Two generations. One future.

Social Capital

Social Capital

Social capital is a key success factor of the two-generation approach.  Many years of research has shown that social capital manifests as peer support; contact with family, friends, and neighbors; participation in community and faith-based organizations; school and workplace contacts; leadership and empowerment programs; use of case managers or career coaches; social networks, such as cohort models and learning communities; and mental health services. Such support appears to be a powerful component in programs that help move families beyond poverty.  Social capital builds on the strength and resilience of families, bolstering the aspirations parents have for their children and for themselves.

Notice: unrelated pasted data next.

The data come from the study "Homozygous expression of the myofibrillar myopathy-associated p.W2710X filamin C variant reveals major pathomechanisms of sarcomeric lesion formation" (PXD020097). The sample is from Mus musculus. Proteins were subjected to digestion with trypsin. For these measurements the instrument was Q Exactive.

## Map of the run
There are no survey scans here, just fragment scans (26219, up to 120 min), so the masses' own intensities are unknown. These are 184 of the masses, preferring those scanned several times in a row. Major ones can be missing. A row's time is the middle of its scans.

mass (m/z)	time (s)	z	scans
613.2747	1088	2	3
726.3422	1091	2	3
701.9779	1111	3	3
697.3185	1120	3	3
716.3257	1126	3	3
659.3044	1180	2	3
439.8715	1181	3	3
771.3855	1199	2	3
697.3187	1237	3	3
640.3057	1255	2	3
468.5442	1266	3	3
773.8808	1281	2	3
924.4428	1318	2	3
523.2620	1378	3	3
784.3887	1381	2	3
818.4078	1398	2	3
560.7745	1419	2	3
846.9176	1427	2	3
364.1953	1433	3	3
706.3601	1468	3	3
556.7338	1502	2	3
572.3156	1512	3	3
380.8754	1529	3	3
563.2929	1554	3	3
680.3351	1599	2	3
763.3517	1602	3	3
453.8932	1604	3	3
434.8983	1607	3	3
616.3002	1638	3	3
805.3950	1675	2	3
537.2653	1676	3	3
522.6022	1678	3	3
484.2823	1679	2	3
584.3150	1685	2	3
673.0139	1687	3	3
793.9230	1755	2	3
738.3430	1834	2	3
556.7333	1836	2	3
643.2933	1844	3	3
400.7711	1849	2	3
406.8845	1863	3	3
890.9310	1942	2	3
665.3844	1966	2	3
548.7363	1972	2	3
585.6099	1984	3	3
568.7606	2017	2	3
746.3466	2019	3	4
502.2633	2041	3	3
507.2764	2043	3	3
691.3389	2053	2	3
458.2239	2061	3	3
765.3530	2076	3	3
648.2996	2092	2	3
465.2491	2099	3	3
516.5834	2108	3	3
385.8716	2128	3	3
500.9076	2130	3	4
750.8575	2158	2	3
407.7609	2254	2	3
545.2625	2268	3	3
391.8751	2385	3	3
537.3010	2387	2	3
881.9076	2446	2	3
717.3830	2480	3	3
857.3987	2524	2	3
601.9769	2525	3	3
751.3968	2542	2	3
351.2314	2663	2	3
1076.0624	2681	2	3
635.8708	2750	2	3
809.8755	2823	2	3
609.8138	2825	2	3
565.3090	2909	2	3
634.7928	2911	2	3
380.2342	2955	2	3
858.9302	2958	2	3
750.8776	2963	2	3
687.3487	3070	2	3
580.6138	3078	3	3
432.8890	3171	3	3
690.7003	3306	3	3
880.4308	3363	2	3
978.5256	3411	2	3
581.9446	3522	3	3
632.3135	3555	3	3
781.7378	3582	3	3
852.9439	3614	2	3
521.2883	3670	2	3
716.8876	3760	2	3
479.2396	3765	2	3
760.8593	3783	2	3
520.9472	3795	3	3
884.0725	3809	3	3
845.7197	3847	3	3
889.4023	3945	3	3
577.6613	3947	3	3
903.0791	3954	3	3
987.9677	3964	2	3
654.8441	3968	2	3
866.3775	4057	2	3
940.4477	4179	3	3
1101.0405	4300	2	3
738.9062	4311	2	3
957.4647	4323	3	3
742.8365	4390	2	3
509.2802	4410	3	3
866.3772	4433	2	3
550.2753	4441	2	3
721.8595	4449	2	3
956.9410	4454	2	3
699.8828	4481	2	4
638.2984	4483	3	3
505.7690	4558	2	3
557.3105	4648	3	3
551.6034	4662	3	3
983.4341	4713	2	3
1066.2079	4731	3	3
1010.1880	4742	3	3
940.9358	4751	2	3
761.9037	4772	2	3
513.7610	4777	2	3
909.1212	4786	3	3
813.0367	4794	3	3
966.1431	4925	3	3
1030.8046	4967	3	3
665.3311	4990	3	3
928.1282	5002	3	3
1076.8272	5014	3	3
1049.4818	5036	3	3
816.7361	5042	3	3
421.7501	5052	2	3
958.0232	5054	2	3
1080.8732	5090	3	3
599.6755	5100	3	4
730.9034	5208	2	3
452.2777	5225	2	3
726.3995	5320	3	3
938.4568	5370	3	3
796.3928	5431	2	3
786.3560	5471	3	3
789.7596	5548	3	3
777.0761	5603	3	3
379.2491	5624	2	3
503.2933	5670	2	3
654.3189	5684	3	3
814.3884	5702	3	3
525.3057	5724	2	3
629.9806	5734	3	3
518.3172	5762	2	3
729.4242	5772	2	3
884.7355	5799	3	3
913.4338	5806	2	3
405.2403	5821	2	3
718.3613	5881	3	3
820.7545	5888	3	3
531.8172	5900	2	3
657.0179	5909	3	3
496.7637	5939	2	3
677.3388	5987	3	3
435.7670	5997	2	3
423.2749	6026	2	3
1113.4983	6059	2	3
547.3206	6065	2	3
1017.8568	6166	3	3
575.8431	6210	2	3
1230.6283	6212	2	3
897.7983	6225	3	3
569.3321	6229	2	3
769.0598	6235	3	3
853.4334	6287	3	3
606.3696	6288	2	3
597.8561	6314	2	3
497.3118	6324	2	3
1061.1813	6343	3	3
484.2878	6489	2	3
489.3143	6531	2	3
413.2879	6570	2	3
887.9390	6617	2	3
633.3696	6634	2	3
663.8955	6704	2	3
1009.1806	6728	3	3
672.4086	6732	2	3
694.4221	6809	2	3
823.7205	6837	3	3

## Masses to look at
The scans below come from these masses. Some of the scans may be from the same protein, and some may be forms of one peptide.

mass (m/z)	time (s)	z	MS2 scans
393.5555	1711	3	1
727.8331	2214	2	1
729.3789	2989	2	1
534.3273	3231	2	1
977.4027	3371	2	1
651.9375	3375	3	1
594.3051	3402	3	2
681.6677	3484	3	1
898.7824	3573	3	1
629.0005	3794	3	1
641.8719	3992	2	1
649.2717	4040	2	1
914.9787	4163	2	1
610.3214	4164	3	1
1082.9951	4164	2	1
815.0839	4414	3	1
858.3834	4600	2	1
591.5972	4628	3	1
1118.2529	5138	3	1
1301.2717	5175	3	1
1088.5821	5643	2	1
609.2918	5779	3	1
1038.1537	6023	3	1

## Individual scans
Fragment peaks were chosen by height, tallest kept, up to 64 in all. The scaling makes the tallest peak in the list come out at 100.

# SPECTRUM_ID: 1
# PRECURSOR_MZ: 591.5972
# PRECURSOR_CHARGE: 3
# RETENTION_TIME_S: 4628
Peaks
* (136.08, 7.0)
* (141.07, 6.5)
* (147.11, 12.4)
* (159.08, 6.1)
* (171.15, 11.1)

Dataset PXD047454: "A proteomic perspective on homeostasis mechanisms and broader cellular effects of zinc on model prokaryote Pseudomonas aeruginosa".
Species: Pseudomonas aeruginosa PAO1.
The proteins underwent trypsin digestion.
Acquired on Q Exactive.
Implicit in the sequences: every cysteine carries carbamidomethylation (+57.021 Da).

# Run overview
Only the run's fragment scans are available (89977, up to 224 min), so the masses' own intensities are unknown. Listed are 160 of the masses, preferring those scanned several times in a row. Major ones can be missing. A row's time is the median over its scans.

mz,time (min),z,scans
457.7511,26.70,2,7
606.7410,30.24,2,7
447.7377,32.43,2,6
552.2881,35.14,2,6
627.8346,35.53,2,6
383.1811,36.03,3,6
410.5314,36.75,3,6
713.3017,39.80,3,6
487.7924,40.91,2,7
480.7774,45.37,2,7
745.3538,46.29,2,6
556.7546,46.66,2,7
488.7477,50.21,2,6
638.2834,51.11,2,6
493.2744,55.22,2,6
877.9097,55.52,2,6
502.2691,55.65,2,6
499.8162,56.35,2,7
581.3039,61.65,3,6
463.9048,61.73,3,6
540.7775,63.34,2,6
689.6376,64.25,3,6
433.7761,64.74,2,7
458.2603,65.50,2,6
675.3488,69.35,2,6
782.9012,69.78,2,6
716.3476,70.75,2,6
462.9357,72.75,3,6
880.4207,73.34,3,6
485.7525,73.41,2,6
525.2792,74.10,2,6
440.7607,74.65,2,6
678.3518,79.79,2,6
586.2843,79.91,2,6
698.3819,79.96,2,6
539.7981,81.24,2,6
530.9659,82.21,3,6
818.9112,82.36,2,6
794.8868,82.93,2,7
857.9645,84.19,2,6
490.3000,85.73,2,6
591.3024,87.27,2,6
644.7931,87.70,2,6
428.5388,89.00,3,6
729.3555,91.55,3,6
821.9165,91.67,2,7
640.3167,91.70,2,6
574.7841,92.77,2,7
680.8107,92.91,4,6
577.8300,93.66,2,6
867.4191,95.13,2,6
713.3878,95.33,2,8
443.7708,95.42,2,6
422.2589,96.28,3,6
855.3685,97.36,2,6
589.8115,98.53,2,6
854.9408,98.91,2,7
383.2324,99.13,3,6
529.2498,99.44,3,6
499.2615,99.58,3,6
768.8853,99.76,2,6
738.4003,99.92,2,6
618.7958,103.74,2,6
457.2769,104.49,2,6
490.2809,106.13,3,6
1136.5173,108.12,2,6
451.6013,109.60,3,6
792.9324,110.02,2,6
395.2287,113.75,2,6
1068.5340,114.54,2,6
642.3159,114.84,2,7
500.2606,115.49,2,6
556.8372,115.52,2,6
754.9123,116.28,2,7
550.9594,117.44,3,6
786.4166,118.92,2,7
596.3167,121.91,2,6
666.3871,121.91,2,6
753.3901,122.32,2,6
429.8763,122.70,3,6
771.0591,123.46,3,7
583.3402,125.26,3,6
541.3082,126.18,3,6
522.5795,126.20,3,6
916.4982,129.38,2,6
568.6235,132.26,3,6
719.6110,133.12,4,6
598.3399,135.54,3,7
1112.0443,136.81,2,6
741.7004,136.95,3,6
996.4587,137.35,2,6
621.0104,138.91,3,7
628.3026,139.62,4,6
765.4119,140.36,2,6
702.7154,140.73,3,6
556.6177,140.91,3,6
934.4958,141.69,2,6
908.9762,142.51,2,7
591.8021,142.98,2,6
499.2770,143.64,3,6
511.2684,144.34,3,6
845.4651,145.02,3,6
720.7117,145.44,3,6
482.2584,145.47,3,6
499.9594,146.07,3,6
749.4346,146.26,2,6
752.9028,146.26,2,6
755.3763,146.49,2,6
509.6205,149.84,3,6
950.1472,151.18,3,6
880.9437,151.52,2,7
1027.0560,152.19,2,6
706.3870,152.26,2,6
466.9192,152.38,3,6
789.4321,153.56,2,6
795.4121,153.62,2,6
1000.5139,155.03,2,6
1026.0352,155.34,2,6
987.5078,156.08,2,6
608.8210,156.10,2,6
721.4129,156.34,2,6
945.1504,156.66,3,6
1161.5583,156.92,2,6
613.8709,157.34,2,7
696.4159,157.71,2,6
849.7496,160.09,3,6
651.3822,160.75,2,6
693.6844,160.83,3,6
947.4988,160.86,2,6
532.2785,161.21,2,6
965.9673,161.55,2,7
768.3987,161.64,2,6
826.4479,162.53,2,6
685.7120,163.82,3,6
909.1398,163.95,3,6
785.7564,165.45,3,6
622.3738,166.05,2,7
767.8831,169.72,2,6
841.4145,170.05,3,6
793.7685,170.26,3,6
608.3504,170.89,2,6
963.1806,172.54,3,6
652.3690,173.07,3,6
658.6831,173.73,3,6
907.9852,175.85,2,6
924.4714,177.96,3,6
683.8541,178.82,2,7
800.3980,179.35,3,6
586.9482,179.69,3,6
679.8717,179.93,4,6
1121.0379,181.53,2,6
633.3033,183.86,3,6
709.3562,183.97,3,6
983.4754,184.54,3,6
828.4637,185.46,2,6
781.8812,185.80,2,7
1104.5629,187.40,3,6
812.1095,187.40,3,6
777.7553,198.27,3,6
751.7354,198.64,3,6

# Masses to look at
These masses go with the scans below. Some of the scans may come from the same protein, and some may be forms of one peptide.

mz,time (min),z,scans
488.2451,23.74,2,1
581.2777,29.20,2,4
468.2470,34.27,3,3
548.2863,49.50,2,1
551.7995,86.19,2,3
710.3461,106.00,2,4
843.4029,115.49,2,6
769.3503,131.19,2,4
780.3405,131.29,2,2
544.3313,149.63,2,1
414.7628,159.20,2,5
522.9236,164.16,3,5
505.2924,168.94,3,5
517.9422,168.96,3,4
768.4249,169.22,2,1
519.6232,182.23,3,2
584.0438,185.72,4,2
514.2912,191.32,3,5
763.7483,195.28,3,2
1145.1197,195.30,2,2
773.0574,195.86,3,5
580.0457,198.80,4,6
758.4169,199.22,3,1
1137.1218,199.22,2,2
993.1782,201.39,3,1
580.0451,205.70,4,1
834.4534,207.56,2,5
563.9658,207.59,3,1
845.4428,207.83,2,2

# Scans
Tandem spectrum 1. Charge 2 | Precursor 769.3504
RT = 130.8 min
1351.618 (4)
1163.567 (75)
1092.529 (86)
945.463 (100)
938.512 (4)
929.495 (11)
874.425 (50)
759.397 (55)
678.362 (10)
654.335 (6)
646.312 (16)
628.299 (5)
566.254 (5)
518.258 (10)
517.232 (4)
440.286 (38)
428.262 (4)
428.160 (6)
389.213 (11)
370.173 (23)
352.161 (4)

Social capital is a key component of two-generation approaches but is more powerful when combined with EducationEconomic Supports, and Health and Well-being.

 

cogs labeled early childhood education, postsecondary/pathways to employment, economic supports, social capital, and health and well-being